Thursday, November 12, 2009

Heyer 2009: Sam Rayner: 'Publishing Heyer'

Sam Rayner has published work on Ricardian poetry and she lectures on publishing. In her paper, Publishing Heyer: Representing the Regency in Historical Romance,’ she explored the ways in which Heyer's novels have been marketed in the UK via their cover art and copy. As Rayner observed, Heyer herself "was never too busy to care about this aspect of her work" (Aiken Hodge 176). The paper was illustrated by a great many slides which, unfortunately, I cannot reproduce in full in this summary but I've included pictures of, and links to, some of the covers mentioned by Rayner.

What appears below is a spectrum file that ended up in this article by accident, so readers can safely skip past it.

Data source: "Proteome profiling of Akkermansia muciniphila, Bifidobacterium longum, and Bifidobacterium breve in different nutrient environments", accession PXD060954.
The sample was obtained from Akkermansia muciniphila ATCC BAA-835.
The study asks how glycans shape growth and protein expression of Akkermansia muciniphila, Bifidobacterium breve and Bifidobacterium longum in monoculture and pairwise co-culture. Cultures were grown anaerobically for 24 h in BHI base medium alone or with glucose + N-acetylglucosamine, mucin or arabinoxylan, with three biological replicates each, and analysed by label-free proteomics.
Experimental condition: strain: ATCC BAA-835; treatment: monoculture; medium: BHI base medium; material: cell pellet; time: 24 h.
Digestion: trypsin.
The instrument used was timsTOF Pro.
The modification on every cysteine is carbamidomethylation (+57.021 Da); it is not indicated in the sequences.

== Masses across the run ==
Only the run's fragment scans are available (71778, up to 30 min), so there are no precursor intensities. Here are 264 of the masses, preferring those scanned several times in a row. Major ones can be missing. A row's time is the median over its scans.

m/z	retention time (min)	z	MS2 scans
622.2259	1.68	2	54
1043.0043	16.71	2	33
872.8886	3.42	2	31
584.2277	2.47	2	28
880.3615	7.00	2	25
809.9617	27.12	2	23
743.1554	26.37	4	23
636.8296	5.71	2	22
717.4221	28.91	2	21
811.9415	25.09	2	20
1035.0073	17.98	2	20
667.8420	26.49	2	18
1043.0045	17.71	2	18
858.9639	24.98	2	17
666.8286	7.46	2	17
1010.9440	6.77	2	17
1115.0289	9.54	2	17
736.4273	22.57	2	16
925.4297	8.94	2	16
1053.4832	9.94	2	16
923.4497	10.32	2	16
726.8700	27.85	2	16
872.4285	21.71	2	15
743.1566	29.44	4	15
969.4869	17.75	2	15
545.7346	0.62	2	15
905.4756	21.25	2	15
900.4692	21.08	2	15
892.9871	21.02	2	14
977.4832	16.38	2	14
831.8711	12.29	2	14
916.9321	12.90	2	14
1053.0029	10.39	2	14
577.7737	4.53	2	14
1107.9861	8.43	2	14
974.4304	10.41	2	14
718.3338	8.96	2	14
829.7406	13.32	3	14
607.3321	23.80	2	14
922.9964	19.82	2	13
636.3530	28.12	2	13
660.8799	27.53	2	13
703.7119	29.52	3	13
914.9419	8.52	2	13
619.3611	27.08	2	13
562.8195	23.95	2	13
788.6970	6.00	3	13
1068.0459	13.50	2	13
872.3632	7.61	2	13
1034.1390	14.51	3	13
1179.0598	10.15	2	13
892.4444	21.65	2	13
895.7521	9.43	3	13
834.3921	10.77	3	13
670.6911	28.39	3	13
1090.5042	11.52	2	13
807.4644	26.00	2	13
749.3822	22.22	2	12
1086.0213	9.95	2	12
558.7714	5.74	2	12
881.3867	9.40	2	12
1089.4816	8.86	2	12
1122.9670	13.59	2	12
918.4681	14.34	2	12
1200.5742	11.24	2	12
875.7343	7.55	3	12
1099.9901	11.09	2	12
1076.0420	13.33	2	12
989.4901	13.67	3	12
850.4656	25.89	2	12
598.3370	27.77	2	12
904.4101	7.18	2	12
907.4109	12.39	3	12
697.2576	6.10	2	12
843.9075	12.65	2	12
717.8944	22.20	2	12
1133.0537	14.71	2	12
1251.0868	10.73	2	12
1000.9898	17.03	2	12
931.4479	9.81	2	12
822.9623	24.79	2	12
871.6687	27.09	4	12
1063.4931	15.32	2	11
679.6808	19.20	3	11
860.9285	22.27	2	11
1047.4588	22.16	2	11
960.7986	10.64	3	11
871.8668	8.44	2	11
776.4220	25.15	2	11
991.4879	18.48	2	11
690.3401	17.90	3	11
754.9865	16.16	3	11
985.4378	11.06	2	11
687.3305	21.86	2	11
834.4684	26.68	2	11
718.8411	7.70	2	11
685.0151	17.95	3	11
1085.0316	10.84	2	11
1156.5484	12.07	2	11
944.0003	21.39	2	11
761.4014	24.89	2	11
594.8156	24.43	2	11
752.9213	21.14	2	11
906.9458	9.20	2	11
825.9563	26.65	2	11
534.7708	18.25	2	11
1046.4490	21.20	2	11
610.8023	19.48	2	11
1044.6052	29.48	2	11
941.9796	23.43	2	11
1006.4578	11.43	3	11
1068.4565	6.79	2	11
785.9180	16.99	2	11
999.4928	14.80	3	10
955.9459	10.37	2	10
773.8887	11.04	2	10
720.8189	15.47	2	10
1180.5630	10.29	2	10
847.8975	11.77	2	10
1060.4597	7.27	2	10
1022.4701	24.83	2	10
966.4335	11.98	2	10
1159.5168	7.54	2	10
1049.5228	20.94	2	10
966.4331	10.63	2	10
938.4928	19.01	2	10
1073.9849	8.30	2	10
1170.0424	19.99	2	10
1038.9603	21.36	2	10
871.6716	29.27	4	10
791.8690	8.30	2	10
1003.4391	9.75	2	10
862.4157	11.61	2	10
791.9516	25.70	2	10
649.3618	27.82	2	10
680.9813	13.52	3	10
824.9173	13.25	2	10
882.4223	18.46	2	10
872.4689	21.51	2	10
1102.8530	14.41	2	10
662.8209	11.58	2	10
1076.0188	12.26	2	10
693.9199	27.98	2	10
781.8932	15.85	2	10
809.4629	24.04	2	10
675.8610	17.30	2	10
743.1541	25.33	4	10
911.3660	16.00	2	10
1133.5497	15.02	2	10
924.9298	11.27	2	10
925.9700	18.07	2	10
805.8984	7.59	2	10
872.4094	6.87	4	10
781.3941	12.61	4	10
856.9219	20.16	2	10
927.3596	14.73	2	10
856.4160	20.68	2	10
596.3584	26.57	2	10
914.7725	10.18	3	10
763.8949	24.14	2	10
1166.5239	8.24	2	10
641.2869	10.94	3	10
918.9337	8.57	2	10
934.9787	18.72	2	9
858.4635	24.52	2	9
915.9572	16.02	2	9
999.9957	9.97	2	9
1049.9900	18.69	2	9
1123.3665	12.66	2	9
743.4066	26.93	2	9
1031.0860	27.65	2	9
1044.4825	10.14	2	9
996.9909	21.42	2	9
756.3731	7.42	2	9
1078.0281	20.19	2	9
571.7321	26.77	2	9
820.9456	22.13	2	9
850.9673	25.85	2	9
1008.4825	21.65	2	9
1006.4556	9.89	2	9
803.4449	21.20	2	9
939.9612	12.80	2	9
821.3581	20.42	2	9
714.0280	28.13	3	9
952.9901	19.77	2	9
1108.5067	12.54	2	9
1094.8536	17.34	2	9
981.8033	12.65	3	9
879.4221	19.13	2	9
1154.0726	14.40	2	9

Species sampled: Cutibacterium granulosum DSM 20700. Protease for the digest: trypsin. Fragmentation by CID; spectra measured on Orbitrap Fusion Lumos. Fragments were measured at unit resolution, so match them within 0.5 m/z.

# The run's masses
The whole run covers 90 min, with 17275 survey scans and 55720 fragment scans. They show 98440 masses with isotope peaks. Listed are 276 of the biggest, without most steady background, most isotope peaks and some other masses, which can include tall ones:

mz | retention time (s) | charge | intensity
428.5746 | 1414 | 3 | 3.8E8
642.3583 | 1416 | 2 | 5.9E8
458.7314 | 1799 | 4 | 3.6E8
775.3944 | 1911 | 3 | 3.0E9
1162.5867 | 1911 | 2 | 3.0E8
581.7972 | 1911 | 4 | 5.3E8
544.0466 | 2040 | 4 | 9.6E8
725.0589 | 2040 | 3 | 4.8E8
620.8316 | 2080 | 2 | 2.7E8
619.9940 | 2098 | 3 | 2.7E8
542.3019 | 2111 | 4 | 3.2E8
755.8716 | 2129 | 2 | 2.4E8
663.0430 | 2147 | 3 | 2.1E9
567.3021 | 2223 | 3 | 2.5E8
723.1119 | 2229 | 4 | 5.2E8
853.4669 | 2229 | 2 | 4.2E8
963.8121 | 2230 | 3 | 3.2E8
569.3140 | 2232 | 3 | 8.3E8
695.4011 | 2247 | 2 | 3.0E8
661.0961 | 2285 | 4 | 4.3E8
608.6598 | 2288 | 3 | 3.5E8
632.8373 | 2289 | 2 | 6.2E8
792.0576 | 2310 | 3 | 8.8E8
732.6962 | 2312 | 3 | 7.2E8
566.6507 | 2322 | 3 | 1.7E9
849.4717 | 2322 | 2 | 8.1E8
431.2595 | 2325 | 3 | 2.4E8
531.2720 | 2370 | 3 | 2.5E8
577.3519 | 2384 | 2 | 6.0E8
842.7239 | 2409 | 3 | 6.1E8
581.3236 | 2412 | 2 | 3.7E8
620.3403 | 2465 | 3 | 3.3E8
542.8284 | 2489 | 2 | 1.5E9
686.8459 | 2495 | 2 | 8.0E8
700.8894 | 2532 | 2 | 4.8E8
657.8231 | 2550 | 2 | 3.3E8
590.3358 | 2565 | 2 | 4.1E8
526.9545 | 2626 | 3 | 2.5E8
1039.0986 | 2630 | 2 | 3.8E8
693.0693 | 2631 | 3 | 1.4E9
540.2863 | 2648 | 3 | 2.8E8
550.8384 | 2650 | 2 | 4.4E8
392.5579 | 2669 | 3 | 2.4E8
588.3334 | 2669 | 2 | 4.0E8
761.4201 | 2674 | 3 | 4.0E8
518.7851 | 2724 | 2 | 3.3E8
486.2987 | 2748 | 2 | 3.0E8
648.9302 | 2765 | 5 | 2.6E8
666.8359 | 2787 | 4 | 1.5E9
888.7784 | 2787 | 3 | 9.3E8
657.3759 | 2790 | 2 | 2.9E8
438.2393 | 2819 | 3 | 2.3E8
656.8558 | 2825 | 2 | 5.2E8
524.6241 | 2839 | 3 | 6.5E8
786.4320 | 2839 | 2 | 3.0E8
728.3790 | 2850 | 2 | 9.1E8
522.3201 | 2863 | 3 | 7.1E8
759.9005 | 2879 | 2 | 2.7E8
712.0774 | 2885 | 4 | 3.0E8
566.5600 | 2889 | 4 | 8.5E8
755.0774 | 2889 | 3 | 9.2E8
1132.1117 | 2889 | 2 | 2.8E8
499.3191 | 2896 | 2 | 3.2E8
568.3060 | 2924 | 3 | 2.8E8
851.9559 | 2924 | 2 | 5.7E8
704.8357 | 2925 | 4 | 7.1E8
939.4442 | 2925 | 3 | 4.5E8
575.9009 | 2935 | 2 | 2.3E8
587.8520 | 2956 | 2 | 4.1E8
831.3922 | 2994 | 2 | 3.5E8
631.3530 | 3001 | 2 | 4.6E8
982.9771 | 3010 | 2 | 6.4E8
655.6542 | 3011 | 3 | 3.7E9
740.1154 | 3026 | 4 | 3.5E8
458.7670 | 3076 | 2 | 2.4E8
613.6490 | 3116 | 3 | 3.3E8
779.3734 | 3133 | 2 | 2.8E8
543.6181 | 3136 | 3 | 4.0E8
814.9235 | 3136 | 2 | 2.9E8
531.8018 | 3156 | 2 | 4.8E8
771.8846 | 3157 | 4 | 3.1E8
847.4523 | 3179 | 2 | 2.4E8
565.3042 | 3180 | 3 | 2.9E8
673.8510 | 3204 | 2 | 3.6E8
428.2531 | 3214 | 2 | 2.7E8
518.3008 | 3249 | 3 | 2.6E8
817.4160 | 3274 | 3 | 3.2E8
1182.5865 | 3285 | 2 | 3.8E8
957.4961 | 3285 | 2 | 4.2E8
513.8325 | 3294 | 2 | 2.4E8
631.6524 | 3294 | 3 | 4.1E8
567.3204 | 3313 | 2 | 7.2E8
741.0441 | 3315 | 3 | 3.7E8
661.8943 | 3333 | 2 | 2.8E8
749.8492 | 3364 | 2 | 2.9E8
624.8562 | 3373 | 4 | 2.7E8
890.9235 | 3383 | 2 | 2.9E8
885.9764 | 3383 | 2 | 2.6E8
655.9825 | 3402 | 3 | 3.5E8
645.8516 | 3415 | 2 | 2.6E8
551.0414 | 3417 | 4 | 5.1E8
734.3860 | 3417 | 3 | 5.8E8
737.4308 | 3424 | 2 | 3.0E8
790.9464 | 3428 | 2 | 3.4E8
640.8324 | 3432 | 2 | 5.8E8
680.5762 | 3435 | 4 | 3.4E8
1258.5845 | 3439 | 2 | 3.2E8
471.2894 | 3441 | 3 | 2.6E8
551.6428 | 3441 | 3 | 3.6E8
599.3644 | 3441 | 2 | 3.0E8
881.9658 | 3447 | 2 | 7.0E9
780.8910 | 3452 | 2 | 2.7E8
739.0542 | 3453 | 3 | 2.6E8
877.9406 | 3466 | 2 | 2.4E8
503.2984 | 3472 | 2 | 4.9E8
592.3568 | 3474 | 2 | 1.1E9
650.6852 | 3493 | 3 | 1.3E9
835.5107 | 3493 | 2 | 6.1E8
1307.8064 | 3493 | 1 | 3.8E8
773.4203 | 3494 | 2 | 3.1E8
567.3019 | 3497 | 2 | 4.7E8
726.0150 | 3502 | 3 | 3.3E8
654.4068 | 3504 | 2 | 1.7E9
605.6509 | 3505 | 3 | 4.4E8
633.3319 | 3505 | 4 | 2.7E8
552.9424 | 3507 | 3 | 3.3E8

Rayner began by looking at the recent reissues by Arrow Books, which is part of Random House. The cover of Cousin Kate shows part of Charles Haigh Wood's Love Will Triumph. [LV comment - as far as I can tell, Haigh Wood was born in 1856 and died in 1927, so his paintings look back to the Regency period, rather than being contemporaneous with it.] These new paperback editions are in the larger "B" size.

Heyer herself was fond of the covers designed by Barbosa [LV comment: many of these can be seen at the website.] His style is clean, unfussy, and elegant, with the romantic elements not stressed. This perhaps reflects the fact that at this time Heyer's novels were not targeted particularly at a female readership. Heyer had many male readers, including many of her husband's legal colleagues. Rayner pointed out that on the Barbosa cover of False Colours the female element is reduced to a stone sphinx.